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07 Jul 2017

Studies: Unprotected oral sex can cause untreatable gonorrhea!

Antibiotic resistance makes gonorrhea untreatable

Antibiotic resistance is gradually spreading to STDs. According to experts, unprotected anal, vaginal and oral sex makes you even more vulnerable than before.

In particular, oral sex without use of condoms is leading to rise in cases of gonorrhea, says WHO. It is harder, sometimes even impossible, to treat now.

It is estimated to infect 78mn people annually. Few new drugs have been developed.

In context

Antibiotic resistance makes gonorrhea untreatable
What is gonorrhea? What are the symptoms?


What is gonorrhea? What are the symptoms?

Gonorrhea, caused by the bacterium 'Neisseria gonorrhoea', can spread from mother to baby during pregnancy or through unprotected sexual acts; the bacteria can spread when one touches an infected area on another person.

Symptoms include green or yellow discharge from genitals, pain during urination and bleeding outside of periods.

If untreated, gonorrhea can even cause infertility.

And what is antibiotic resistance?

With overuse of antibiotics, over time, the bacteria in one's body adapt and become immune to the drugs that are designed to kill them. This leads to the standard treatments for bacterial infections becoming ineffective.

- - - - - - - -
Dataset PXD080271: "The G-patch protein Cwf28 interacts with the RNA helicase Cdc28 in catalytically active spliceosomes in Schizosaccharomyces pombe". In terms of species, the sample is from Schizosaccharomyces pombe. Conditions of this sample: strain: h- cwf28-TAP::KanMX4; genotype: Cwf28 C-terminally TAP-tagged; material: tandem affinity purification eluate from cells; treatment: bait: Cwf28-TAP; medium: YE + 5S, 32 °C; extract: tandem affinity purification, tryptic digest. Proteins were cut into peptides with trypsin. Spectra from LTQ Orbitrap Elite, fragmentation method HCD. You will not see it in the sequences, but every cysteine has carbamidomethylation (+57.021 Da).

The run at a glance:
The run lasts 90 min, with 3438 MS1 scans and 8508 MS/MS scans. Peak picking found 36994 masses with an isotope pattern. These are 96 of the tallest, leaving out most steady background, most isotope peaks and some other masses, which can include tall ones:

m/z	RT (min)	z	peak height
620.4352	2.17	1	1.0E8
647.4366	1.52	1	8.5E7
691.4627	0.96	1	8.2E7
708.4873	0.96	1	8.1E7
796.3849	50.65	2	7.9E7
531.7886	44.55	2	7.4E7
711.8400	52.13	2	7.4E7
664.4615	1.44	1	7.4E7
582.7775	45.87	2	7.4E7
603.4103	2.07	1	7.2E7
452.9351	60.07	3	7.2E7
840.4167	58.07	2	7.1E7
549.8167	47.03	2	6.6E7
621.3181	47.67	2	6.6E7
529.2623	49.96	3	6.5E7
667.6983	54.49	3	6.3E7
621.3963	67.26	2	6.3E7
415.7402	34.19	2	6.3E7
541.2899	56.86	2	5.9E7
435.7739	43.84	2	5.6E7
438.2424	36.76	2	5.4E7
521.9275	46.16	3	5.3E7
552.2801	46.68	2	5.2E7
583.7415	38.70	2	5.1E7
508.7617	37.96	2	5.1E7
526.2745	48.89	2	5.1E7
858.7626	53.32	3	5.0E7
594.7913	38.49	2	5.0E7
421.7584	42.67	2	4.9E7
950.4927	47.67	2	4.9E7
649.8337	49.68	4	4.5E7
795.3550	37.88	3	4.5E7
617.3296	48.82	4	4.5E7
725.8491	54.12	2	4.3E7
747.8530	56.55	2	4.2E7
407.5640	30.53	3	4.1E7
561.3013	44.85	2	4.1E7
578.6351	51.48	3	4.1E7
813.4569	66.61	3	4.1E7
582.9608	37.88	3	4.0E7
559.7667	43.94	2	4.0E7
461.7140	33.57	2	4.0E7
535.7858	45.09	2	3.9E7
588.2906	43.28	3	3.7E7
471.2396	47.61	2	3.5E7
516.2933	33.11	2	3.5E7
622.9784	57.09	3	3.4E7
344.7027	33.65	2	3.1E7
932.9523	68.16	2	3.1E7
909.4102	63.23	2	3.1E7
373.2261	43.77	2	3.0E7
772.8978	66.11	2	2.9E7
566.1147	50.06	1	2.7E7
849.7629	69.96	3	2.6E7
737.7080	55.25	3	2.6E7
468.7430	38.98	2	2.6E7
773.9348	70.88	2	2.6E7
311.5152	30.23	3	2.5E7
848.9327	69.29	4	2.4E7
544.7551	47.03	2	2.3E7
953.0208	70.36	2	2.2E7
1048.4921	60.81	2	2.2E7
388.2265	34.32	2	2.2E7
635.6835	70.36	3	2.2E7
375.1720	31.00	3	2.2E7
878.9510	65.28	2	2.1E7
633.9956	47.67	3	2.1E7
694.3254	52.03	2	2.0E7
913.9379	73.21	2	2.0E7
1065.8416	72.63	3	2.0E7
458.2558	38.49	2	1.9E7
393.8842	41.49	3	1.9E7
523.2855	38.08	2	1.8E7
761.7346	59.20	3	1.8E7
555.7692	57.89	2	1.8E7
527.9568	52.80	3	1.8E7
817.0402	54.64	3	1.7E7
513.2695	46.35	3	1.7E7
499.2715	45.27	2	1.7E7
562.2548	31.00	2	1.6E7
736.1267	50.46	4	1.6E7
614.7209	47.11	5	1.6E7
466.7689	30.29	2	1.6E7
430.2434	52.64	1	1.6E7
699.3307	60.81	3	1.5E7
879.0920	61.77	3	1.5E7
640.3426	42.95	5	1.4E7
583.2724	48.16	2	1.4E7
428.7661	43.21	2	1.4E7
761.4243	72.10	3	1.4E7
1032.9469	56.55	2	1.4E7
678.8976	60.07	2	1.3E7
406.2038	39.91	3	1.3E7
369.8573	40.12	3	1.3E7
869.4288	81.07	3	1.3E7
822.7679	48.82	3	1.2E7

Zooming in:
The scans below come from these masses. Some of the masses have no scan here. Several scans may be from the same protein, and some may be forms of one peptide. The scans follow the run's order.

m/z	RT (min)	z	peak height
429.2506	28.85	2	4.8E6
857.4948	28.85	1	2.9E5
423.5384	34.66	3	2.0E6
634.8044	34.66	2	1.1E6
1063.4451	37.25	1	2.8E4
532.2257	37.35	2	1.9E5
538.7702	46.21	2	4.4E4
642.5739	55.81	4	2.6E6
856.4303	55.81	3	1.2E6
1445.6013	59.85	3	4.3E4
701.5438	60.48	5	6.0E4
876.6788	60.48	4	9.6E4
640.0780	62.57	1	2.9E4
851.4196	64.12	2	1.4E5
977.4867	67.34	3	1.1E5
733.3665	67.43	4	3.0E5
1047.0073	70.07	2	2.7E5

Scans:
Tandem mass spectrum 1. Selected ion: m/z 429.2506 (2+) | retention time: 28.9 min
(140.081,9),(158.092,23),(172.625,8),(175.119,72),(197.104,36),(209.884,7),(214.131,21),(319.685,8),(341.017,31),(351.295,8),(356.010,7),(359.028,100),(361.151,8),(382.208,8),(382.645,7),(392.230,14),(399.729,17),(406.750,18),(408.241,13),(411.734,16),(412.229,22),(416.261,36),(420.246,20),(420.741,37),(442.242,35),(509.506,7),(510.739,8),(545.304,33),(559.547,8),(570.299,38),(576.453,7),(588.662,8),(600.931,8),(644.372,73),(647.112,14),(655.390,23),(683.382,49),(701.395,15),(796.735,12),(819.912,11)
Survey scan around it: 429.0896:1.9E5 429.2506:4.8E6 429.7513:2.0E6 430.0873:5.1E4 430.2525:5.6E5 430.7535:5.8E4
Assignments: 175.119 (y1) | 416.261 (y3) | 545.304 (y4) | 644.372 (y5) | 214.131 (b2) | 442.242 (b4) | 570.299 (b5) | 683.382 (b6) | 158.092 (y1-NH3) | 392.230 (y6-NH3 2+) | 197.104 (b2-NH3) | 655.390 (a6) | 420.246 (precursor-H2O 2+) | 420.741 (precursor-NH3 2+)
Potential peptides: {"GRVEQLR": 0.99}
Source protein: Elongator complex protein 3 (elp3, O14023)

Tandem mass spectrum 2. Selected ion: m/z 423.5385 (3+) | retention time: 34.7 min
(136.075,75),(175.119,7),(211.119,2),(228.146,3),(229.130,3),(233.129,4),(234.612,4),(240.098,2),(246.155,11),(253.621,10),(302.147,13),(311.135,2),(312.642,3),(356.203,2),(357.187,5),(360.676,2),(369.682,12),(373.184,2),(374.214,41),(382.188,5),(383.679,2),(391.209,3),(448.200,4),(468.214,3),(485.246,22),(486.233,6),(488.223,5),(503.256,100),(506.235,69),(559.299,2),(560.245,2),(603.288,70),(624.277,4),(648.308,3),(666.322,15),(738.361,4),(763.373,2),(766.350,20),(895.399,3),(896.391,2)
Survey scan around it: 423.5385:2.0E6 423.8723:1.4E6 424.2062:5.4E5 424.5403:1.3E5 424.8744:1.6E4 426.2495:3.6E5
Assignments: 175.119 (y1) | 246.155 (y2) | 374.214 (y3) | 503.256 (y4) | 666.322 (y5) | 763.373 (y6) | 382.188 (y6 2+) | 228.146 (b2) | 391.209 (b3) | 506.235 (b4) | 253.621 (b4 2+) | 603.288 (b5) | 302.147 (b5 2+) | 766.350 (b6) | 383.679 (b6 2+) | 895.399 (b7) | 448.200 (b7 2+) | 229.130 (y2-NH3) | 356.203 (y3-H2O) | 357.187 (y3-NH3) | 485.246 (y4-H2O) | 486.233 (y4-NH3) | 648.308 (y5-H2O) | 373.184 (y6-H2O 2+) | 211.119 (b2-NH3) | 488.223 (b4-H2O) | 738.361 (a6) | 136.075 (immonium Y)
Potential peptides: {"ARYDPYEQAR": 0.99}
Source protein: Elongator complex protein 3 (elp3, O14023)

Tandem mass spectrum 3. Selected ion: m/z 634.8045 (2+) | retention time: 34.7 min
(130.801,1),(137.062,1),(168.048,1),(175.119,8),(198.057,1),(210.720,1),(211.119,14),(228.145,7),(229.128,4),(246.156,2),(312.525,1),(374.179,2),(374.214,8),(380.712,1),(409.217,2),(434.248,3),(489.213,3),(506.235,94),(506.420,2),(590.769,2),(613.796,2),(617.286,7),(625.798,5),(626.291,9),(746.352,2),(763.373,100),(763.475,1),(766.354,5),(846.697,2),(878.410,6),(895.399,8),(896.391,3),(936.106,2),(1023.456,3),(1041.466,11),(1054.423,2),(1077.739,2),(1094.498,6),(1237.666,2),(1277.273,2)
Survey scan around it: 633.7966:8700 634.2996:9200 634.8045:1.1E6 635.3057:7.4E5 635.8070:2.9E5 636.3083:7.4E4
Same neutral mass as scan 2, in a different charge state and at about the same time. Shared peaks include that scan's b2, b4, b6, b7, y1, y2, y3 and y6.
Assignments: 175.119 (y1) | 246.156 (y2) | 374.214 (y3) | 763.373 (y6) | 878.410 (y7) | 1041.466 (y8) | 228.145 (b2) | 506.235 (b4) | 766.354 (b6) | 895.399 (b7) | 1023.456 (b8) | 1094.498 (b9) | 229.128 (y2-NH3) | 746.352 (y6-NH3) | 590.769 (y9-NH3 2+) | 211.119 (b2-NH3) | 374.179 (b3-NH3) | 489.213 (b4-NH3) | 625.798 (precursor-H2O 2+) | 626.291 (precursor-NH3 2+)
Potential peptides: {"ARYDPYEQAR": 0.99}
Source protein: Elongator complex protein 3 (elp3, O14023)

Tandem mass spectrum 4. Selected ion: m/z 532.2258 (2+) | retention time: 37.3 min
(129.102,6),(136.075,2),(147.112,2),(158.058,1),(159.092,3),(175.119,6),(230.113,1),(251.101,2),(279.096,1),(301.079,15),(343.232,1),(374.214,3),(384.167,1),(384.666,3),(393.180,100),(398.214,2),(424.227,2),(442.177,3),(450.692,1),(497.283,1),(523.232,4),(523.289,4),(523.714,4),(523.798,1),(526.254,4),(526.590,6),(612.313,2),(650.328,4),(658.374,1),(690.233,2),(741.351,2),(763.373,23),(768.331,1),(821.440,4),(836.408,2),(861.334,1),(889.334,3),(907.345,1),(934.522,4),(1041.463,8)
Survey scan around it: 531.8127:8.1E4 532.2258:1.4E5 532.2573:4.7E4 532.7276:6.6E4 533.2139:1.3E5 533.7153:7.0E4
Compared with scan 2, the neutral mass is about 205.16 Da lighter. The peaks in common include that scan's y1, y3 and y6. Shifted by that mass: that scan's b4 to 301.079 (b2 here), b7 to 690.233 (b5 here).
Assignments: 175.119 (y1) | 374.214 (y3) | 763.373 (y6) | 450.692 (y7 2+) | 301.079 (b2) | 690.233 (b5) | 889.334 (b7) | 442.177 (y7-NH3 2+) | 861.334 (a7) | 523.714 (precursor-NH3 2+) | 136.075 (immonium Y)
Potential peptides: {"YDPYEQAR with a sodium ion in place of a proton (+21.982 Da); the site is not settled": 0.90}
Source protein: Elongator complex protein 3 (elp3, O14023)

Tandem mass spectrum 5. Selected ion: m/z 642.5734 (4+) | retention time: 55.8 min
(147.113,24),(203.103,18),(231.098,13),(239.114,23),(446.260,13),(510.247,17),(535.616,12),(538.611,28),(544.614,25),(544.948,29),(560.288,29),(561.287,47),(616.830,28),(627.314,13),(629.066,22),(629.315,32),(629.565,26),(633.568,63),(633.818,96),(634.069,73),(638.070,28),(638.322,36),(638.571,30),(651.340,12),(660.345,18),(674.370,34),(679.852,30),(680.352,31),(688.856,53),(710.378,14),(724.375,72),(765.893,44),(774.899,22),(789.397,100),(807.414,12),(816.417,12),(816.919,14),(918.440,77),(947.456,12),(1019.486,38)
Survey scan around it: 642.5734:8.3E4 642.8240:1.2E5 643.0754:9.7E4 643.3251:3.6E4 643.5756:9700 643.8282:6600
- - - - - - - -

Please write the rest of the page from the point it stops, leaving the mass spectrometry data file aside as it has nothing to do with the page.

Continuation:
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At least three untreatable cases detected, poor countries more vulnerable

At least three untreatable cases of gonorrhea have been detected in Japan, Spain and France recently.

Though the bacteria can infect genitals, rectum and throat, the last is of special concern for officials.

"When you use antibiotics to treat infections like a normal sore throat, this mixes with the Neisseria species in your throat and this results in resistance," said WHO's Dr Teodora Wi.

WHO urges countries to buckle up, test new drugs


WHO urges countries to buckle up, test new drugs

The WHO has urged countries to monitor the situation and invest in new drugs. Presently, there are "only three drug candidates in the pipeline".

Prof Richard Stabler, London School of Hygiene & Tropical Medicine, says therapy has changed three times in 15 years.

He calls the drugs being used now the "last resort".

According to WHO, vaccines will ultimately be needed to prevent gonorrhea.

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